int (you propose) versus short (my idea). I propose using a signed type (short). The unsigned short was the array size.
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const unsigned short int size = 500;// array size
short int buff[size] = {0};// 500*2 = 1000 bytes 

I want short because that is the size (2 bytes) which the manage variable is. Choosing a compatible size (2 bytes=short) for the array elements will make the task somewhat easier.

I program almost exclusively in C++ so you may have to help take me back to c.
I'm fine with a solution involving one global array (the allocation buffer) and two global functions.

I shall try to help, which is a lot harder than just giving away code (a big no-no).

I will start by showing some test code from my main function. This will demonstrate usage (to see if it fits what you expect), but mostly it demonstrates what's going on in the allocation array (buff).

In the code below I initialize buff for a first allocation, then allocate 3 blocks in a row from it (10, 15 and 20 elements). These should be allocated one after another from buff, as the "first fit" algorithm would require.
I write values to the allocated block, a count from 1 to n.
I then call printBuff(80) to display the first 80 elements of buff.

Next, I free the 2nd (middle 15 element) block using a simple version of MyFree which only marks the block as free - no coalescence yet.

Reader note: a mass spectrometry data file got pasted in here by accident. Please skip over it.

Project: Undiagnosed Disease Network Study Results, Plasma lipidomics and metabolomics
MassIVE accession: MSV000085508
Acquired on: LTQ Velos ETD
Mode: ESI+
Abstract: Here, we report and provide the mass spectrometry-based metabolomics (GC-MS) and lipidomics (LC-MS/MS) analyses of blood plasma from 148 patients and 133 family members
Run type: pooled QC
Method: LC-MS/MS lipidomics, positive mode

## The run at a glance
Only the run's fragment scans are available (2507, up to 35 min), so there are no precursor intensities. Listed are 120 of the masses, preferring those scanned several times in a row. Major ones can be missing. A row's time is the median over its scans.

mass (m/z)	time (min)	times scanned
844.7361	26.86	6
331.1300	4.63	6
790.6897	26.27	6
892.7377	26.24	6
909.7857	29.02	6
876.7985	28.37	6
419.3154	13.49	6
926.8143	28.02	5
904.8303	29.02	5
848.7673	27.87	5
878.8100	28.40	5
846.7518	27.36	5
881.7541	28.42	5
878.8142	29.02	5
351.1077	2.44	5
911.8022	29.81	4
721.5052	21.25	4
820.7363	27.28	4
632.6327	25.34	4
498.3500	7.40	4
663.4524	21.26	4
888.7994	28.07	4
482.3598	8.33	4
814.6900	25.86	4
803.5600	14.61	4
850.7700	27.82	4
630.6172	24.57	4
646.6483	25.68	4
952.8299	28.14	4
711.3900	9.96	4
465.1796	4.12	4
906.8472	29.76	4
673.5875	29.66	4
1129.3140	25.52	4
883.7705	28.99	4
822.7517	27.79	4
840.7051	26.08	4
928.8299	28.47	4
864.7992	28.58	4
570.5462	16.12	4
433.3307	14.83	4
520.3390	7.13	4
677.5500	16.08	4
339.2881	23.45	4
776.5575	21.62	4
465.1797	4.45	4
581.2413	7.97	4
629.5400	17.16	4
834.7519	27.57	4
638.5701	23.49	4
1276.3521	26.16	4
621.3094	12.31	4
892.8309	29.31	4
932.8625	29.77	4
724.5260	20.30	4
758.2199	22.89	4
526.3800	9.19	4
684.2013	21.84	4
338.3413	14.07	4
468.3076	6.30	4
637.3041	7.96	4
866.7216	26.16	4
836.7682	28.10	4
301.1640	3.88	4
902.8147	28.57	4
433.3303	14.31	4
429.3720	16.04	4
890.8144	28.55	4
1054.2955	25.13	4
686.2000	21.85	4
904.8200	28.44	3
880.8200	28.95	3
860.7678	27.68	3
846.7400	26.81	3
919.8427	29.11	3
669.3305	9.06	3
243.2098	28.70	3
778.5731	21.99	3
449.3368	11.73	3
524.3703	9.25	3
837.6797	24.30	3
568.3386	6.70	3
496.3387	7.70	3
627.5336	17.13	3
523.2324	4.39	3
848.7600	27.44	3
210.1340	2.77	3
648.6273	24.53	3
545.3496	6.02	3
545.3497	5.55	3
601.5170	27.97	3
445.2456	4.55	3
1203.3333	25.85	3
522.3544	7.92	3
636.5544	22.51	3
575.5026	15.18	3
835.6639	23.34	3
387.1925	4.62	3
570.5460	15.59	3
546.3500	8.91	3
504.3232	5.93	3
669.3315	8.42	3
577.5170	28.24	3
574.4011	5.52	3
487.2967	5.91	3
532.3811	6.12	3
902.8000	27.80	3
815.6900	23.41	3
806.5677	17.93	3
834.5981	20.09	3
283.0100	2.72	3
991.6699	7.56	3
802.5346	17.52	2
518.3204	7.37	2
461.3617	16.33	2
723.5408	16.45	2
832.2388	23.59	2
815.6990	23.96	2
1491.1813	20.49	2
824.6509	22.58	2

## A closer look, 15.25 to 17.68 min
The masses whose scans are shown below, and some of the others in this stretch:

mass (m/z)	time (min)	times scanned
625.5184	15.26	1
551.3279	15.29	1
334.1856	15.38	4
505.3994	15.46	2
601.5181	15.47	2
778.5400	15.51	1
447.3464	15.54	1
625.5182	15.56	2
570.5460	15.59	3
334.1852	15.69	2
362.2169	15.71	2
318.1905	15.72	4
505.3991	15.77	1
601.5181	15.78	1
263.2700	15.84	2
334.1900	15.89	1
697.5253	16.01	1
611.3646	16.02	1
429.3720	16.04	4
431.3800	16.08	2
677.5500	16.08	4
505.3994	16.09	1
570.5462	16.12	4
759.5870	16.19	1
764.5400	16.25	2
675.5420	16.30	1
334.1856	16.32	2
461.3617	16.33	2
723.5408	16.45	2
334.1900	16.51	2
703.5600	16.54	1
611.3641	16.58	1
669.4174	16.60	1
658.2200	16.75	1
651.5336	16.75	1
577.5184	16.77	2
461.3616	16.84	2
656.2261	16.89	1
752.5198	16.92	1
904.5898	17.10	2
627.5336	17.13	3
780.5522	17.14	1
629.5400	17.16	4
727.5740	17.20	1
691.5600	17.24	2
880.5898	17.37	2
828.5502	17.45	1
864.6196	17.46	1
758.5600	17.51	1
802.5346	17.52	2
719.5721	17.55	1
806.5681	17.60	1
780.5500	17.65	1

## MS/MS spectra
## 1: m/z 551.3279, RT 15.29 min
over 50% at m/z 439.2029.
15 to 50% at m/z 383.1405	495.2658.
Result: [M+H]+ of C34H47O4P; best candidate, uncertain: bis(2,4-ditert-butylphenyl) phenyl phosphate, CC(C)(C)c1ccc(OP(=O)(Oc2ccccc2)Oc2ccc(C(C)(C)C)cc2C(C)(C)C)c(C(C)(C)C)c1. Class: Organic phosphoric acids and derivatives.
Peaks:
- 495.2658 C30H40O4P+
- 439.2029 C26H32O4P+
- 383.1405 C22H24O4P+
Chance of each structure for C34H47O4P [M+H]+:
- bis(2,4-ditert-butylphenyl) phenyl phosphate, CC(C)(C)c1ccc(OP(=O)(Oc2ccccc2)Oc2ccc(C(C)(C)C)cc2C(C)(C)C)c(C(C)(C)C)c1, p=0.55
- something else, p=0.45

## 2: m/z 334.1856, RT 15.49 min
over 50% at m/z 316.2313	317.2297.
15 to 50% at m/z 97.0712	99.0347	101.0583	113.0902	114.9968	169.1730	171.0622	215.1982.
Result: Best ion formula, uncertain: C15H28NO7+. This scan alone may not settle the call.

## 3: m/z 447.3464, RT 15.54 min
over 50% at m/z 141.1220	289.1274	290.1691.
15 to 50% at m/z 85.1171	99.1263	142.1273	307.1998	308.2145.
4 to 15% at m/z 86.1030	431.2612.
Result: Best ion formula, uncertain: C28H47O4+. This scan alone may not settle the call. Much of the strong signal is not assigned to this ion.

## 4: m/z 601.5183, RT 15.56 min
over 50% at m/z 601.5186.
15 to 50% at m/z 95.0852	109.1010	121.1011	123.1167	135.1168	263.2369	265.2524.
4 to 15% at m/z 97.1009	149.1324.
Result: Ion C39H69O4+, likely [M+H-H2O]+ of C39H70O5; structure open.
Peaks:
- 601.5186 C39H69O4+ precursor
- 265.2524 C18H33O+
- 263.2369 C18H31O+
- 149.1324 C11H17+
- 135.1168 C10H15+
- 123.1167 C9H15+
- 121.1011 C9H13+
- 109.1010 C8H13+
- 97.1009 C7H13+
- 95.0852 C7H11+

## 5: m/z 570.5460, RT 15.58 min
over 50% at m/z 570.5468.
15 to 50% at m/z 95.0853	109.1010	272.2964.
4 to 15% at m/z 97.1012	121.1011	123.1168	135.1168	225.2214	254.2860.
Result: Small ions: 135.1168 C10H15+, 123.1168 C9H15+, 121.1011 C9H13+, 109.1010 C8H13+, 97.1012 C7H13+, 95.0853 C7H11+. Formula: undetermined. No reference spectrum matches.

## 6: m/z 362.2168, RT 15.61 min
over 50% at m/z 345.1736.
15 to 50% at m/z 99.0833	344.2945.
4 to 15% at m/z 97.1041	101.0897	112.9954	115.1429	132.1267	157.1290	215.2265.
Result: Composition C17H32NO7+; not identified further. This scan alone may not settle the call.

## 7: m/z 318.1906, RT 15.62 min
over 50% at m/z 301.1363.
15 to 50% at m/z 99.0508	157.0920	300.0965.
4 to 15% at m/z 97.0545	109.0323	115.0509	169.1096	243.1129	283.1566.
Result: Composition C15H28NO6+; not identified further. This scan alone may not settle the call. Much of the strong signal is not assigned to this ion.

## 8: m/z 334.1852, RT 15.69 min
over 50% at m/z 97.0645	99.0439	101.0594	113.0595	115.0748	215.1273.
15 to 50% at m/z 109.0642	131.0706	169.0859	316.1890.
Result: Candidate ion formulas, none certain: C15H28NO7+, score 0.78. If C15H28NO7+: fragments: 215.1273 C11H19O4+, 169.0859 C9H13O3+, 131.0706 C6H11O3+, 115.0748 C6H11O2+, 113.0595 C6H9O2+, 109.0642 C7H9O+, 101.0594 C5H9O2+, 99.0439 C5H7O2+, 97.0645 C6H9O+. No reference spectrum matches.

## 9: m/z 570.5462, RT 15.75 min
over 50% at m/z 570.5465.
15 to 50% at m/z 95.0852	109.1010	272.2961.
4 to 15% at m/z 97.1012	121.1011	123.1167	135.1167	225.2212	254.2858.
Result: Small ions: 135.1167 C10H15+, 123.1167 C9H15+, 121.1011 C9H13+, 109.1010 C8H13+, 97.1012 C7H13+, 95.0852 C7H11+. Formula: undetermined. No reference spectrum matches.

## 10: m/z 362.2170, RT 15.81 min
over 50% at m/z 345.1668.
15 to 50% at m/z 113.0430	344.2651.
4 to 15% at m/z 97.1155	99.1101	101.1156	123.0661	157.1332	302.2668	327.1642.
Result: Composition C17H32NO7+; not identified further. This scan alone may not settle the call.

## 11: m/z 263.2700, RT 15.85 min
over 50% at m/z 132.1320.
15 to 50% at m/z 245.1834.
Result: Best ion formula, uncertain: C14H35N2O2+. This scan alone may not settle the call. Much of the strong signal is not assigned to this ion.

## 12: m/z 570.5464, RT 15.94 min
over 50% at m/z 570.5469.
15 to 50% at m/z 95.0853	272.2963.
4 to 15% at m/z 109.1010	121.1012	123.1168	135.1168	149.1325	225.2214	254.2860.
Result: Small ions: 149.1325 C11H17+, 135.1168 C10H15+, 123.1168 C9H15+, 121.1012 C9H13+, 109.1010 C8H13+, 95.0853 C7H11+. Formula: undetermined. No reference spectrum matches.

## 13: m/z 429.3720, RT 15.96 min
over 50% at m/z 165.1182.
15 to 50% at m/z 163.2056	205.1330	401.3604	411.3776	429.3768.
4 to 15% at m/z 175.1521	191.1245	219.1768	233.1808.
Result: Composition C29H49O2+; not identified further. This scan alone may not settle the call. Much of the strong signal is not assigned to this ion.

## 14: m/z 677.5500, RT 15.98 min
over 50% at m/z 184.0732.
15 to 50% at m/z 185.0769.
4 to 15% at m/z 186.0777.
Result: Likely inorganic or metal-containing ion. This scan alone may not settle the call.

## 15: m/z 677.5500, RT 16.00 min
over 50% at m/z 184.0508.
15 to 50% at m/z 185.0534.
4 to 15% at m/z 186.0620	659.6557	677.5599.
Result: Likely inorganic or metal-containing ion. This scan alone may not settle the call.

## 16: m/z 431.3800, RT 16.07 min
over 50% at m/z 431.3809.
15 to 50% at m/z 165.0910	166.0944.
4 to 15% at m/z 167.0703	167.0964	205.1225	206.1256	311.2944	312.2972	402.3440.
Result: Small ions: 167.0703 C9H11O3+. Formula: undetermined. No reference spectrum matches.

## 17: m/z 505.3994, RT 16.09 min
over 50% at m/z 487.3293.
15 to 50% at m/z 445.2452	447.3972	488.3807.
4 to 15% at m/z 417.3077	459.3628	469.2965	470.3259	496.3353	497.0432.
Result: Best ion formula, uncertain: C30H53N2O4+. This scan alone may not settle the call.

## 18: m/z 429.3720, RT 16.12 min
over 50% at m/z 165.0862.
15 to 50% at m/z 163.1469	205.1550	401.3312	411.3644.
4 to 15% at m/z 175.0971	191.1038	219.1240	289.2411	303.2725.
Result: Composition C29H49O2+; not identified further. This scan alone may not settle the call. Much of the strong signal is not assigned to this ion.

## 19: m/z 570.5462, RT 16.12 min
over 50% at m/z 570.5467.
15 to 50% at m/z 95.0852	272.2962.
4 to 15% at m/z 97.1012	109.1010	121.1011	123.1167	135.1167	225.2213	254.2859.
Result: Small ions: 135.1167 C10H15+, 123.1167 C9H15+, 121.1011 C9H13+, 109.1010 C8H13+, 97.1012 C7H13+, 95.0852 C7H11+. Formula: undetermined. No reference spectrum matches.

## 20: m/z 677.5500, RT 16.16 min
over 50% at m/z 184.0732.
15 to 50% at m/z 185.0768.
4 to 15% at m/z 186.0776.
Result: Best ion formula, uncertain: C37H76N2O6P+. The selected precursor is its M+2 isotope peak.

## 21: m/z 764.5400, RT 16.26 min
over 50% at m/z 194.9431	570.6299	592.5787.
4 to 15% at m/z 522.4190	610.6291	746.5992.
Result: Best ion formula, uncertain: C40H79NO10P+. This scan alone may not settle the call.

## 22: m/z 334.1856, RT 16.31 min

Next, I allocate a 4th block, but make it too big (18 elements) to fit in the just freed block. Block 4 should be allocated to follow block 3. I printBuff(80) again so we can see this.

Finally, I allocate for a 5th block, making it small enough (9 elements) to fit into the previously freed 15 element block. I printBuff(80) once more so the final result can be seen. Look carefully to see the 15 element block split into 9 elements and 5 elements (1 element lost to new manage variable). Notice that the 5 element block is marked as available (as it should be).

Here's the code:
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const unsigned short size = 500;
short buff[size] = {0};

// definition of short* MyMalloc( unsigned short n )

// super simple for now
void MyFree( short* pBlock )
{
    pBlock[-1] *= -1;// marked as free
    return;
}

void printBuff( unsigned short numEle )
{
    for( unsigned short i = 0; i < numEle; ++i )
    {
        cout << buff[i] << " ";
        if( i%20 == 19 ) cout << endl;// 20 elements per line
    }
    cout << endl;
}

int main()
{
    // prepare the buffer for a first allocation
    buff[0] = -1*(size-1);// The first "manage" variable. Marks entire buffer as available (minus 1st element)
    cout << "buff = " << buff << endl;// beginning address

    // allocate 3 blocks
    unsigned short N = 10;
    short* pBlock_1 = MyMalloc(N);
    cout << "pBlock_1 = " << pBlock_1 << endl;
    unsigned short i = 0;
    for( i = 0; i < N; ++i ) pBlock_1[i] = i+1;

    N = 15;
    short* pBlock_2 = MyMalloc(N);
    cout << "pBlock_2 = " << pBlock_2 << endl;
    for( i = 0; i < N; ++i ) pBlock_2[i] = i+1;

    N = 20;
    short* pBlock_3 = MyMalloc(N);
    cout << "pBlock_3 = " << pBlock_3 << endl;
    for( i = 0; i < N; ++i ) pBlock_3[i] = i+1;

    printBuff(80);// following 3 allocations

    MyFree( pBlock_2 );// free the middle 15 element block

    // allocate 2 more blocks
    N = 18;